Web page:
University of Chicago

Fall 2014

This is an introductory course on numerical linear algebra. The course will present a global overview of a number of topics, from classical to modern to state-of-the-art. The fundamental principles and techniques will be covered in depth but towards the end of the course we will also discuss some exciting recent developments.

Numerical linear algebra is quite different from linear algebra. We will be much less interested in algebraic results that follow from the axiomatic definitions of fields and vector spaces but much more interested in analytic results that hold only over the real and complex fields. The main objects of interest are real- or complex-valued matrices, which may come from differential operators, integral transforms, bilinear and quadratic forms, boundary and coboundary maps, Markov chains, graphs, metrics, correlations, hyperlink structures, cell phone signals, DNA microarray measurements, movie ratings by viewers, friendship relations in social networks, etc. Numerical linear algebra provides the mathematical and algorithmic tools for matrix problems that arise in engineering, scientific, and statistical applications.

- 11/23/14: Please turn in Homework 5 to Somak in Eckhart 131 during his office hours from 3–5pm on Thu, Dec 4.
- 11/23/14: Lecture notes 10 and Homework 5 posted.
- 11/14/14: Midterm exam 1:30–4:20pm in Eckhart 133.
- 11/09/14: Lecture notes 9 posted.
- 11/06/14: Remarks regarding flop counts.
- 11/05/14: Lecture notes 8 posted.
- 11/03/14: Third make-up lecture tomorrow (Nov 4), 6:00–8:00pm in Eckhart 133.
- 11/01/14: Lecture notes 7 and Homework 4 posted.
- 10/24/14: Lecture notes 6 and Homework 3 posted.
- 10/21/14: Lecture notes 5 posted.
- 10/20/14: Second make-up lecture tomorrow (Oct 21), 6:00–8:20pm in Eckhart 133.
- 10/18/14: Lecture notes 4 and Homework 2 posted.
- 10/10/14: Lecture notes 3 and Homework 1 posted.
- 10/08/14: Lecture notes 2 posted.
- 10/06/14: First make-up lecture tomorrow (Oct 7), 6:00–8:00pm in Eckhart 133.
- 10/05/14: Some of the things I mentioned in class — how numerical solutions of PDEs and integral equations, Fast Fourier Transforms, Fast Multipole Methods, etc, can be reduced to matrix computations — have been superbly described in this set of notes.
- 10/04/14: Lecture notes 1 and Homework 0 posted.
- 10/03/14: We will miss lectures on Nov 14 (midterm exam) and Nov 28 (Thanksgiving). Make-up lectures will be held on Tues Oct 7, Oct 21, Nov 4, 6–8pm in Eckhart 133.
- 10/03/14: Check back regularly for announcements.

**Location:** Room 133, Eckhart
Hall.

**Times:** 1:30–4:20pm on Fri.

**Instructor:** Lek-Heng
Lim

Office: Eckhart 122

`lekheng(at)galton.uchicago.edu`

Tel: (773) 702-4263

**Office hours:** 2:00–4:00pm on Oct 9 (Thu), Oct 23 (Thu), Nov 6
(Thu), Nov 25 (Tue)

**Course Assistant:** Somak
Dutta

Office: Eckhart 8

`somakd(at)uchicago.edu`

**Office hours:** 3:00–5:00pm on Oct 16 (Thu), Oct 30 (Thu), Nov
13 (Thu), Dec 04 (Thu)

The last two topics we would only touch upon briefly (no discussion of actual algorithms); they would be treated in greater detail in a second course.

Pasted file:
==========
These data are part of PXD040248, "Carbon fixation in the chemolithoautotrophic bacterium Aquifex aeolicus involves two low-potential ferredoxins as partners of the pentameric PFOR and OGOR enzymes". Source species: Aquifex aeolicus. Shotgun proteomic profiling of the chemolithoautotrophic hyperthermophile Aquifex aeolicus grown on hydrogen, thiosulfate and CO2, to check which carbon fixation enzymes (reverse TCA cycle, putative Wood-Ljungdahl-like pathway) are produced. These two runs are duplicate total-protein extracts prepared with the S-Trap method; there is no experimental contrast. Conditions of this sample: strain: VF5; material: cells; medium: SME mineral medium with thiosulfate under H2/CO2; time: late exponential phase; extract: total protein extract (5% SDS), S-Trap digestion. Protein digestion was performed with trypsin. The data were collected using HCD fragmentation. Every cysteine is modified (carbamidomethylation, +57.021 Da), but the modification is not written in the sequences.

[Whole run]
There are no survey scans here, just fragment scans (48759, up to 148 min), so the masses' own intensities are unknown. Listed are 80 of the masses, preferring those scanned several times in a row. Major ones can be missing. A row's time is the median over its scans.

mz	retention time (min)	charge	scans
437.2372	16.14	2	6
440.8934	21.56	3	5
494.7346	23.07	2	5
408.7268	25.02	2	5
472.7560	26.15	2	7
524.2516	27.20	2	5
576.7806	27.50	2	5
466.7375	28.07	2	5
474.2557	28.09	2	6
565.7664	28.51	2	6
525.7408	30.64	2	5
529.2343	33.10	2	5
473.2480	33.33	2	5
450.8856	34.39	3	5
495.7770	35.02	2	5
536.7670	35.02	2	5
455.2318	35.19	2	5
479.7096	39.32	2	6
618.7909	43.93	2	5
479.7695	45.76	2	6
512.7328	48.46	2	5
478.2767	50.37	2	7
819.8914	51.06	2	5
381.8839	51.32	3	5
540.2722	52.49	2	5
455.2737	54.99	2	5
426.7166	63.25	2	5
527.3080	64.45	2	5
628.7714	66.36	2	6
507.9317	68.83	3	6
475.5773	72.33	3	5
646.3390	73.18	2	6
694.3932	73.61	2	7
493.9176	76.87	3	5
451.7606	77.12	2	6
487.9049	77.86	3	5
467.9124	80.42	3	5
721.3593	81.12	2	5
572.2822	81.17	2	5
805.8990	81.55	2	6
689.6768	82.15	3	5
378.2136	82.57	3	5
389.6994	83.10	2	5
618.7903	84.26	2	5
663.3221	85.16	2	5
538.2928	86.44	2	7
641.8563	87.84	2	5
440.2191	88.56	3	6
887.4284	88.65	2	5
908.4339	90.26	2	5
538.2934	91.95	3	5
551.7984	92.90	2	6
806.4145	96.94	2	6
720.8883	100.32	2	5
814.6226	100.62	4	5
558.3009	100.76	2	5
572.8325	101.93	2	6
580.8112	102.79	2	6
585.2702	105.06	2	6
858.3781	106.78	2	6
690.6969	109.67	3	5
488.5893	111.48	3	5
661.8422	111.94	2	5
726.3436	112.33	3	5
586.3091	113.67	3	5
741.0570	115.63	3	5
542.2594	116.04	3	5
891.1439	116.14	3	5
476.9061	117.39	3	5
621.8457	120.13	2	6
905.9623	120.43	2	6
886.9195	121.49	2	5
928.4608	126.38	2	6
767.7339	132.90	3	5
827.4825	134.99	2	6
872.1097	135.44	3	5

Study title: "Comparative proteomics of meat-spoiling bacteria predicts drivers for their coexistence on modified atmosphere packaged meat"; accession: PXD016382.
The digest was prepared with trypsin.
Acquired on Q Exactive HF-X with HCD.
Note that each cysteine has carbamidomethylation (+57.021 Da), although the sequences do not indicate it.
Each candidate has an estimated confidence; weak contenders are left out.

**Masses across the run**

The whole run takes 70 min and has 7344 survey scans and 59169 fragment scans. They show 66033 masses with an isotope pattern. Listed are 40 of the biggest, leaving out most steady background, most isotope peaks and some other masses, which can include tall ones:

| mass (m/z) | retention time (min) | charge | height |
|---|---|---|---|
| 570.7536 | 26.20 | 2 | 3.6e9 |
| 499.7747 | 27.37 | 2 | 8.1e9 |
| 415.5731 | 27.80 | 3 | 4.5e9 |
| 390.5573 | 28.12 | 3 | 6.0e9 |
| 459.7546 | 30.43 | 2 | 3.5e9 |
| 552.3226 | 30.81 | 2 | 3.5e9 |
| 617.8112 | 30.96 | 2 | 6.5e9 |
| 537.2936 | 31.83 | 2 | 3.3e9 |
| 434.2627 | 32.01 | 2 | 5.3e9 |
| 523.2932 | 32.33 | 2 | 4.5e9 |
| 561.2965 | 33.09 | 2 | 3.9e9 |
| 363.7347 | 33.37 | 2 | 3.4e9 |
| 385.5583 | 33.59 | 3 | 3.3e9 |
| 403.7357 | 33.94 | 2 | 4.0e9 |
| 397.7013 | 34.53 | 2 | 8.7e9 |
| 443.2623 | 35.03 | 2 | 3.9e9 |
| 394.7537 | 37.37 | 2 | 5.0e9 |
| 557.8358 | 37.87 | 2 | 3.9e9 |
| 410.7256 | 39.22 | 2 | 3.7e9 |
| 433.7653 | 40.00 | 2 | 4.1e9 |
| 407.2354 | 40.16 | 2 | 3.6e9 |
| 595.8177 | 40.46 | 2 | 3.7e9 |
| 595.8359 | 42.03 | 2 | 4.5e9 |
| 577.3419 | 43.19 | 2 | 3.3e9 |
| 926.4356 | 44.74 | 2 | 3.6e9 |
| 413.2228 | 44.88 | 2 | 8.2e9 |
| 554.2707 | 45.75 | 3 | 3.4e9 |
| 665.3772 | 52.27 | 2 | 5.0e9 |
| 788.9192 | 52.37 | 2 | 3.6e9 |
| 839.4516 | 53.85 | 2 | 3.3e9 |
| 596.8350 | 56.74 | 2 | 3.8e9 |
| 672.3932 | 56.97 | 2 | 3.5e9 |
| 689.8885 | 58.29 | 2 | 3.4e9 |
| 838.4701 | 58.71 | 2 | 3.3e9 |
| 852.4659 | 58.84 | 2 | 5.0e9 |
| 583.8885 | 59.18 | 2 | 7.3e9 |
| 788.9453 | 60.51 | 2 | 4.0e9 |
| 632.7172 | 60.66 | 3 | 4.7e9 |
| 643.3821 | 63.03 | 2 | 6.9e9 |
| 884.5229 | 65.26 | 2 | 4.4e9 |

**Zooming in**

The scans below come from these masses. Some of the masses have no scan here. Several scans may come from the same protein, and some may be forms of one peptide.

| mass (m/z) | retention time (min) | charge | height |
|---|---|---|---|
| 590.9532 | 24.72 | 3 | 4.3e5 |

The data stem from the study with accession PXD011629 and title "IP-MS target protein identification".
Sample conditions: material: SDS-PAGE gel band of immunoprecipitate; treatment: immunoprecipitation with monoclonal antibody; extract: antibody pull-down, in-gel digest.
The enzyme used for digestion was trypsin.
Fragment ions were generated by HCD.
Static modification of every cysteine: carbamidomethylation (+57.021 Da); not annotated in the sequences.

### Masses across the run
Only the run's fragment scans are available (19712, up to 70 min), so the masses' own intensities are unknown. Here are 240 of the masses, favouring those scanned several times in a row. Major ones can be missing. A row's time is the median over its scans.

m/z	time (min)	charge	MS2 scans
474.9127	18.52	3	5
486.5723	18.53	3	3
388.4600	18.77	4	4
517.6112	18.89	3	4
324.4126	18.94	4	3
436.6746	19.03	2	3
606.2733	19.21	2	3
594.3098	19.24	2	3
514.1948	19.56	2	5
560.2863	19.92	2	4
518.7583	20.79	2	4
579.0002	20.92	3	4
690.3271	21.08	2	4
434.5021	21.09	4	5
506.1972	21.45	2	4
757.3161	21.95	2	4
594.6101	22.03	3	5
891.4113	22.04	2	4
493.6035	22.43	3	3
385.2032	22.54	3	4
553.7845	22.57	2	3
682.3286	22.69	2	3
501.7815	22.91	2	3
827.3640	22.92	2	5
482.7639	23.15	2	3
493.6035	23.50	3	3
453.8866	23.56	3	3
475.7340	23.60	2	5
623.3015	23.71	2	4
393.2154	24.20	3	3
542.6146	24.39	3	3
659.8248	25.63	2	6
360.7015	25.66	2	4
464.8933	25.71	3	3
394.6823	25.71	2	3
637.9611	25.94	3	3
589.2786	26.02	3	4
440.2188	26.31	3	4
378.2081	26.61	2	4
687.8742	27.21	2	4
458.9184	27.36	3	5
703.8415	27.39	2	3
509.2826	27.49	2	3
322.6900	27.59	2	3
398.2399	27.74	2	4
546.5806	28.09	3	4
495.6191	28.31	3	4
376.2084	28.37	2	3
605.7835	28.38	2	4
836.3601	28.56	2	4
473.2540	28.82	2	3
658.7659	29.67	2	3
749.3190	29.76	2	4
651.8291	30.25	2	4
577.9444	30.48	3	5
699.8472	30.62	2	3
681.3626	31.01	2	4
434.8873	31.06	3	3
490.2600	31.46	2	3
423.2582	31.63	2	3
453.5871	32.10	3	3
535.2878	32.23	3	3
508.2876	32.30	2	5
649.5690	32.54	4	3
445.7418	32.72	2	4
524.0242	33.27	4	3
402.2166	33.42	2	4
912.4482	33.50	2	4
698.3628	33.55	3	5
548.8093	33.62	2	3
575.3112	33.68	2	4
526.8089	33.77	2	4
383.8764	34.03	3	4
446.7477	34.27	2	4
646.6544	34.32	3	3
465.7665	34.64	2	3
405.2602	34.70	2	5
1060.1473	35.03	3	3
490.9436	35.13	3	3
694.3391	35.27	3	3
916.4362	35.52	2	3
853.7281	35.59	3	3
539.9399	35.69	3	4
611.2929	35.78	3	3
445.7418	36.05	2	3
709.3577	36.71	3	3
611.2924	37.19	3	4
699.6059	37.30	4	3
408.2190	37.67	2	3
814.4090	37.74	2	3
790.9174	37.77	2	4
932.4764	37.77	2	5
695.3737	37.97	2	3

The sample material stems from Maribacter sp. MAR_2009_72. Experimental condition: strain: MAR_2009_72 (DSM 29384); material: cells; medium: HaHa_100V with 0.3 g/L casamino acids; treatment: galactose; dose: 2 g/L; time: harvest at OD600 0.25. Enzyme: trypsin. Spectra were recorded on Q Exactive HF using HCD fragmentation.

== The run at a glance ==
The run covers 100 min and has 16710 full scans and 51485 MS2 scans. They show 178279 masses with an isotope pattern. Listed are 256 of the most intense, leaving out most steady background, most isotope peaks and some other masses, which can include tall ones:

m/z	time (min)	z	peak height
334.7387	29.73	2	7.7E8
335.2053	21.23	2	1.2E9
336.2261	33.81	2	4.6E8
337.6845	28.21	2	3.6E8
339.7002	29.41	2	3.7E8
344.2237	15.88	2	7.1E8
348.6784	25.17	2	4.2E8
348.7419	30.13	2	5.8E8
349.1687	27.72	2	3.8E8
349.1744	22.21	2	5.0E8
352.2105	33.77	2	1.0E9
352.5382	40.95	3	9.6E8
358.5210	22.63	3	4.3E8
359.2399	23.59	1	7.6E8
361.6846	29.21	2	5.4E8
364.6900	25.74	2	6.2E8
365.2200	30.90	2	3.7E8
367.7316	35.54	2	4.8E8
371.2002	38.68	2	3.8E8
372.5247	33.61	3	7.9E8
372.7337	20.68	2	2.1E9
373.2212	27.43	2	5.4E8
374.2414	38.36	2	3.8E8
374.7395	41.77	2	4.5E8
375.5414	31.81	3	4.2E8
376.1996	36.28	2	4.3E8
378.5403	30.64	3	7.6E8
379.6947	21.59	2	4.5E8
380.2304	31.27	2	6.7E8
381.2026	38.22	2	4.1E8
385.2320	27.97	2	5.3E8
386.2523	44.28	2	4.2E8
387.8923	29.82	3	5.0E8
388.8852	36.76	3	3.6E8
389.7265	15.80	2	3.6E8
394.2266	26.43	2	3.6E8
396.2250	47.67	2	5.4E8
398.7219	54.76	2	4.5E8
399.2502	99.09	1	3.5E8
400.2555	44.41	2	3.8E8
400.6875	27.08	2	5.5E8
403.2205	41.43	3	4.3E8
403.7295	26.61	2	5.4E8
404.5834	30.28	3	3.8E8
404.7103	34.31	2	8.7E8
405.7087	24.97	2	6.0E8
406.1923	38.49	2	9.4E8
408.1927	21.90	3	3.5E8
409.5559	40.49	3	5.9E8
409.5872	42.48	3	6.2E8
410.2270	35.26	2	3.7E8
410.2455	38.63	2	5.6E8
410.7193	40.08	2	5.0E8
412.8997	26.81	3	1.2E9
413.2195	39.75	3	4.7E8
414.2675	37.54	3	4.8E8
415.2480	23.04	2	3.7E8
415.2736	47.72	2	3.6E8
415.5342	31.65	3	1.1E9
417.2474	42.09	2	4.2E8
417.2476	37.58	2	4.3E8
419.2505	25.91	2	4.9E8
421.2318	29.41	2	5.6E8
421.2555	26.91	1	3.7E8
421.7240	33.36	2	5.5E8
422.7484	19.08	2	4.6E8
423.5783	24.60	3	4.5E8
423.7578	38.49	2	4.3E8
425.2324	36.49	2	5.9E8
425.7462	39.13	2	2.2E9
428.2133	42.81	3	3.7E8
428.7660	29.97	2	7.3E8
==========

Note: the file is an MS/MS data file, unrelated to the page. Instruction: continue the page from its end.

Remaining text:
- Linear algebra over
**R**or**C**: How this course differs from your undergraduate linear algebra course.

- Three basic matrix decompositions: LU, QR, SVD.

- Gaussian elimination revisited: LU and LDU decompositions.

- Backward error analysis: Guaranteeing correctness in approximate computations.

- Gram–Schmidt orthogonalization revisited: QR and complete orthogonal decompositions.

- Solving system of linear equations in the exact and the approximate sense: Linear systems, least squares, data least squares, total least squares.

- Low rank matrix approximations and matrix completion.

- Iterative methods: Stationary methods and Krylov subspace methods.

- Eigenvalue and singular value problems.

- Sparse linear algebra: Sparse matrices and sparse solutions.

Collaborations are permitted but you will need to write up your own solutions and declare your collaborators. The problem sets are designed to get progressively more difficult. You will get at least six days for each problem set.

- Problem Set 5 (posted: Nov 23, due: Dec 04)

- Problem Set 4 (posted: Nov 01, due: Nov 14)

- Problem Set 3 (posted: Oct 24, due: Oct 31)

- Problem Set 2 (posted: Oct 18, due: Oct 24)

- Problem Set 1 (posted: Oct 10, due: Oct 17)

- Problem Set 0 (posted: Oct 04, due: Oct 10)

**Bug report** on the problem sets:
`lekheng(at)galton.uchicago.edu`

- Course homepage from Fall 2009 (courtesy of Yali Amit), Fall 2010, Fall 2011, Fall 2012, Fall 2013. Related course homepages from Fall 2005 and Spring 2006.

**Grade composition:** 50% Problem Sets (six altogether, lowest
grade would be dropped), 50% Midterm Exam (Nov 14, 1:30–4:20pm,
in-class, closed book)

We will use the 4th edition of Golub–Van Loan.

- D.S. Bernstein, Matrix Mathematics, 2nd Ed., Princeton, 2009.

- J. Demmel, Applied Numerical Linear Algebra, SIAM, 1997.

- G. Golub, G. Meurant, Matrices, Moments and Quadrature with Applications, Princeton, 2010.

- G. Golub, C. Van Loan, Matrix Computations, 4th Ed., John Hopkins, 2013.

- N.J. Higham, Accuracy and Stability of Numerical Algorithms, 2nd Ed., SIAM, 2002.

- M. Overton, Numerical Computing with IEEE Floating Point Arithmetic, SIAM, 2001.

- R. Thisted, Elements of Statistical Computing: Numerical Computation, CRC, 1988.

- L.N. Trefethen, D. Bau, Numerical Linear Algebra, SIAM, 1997.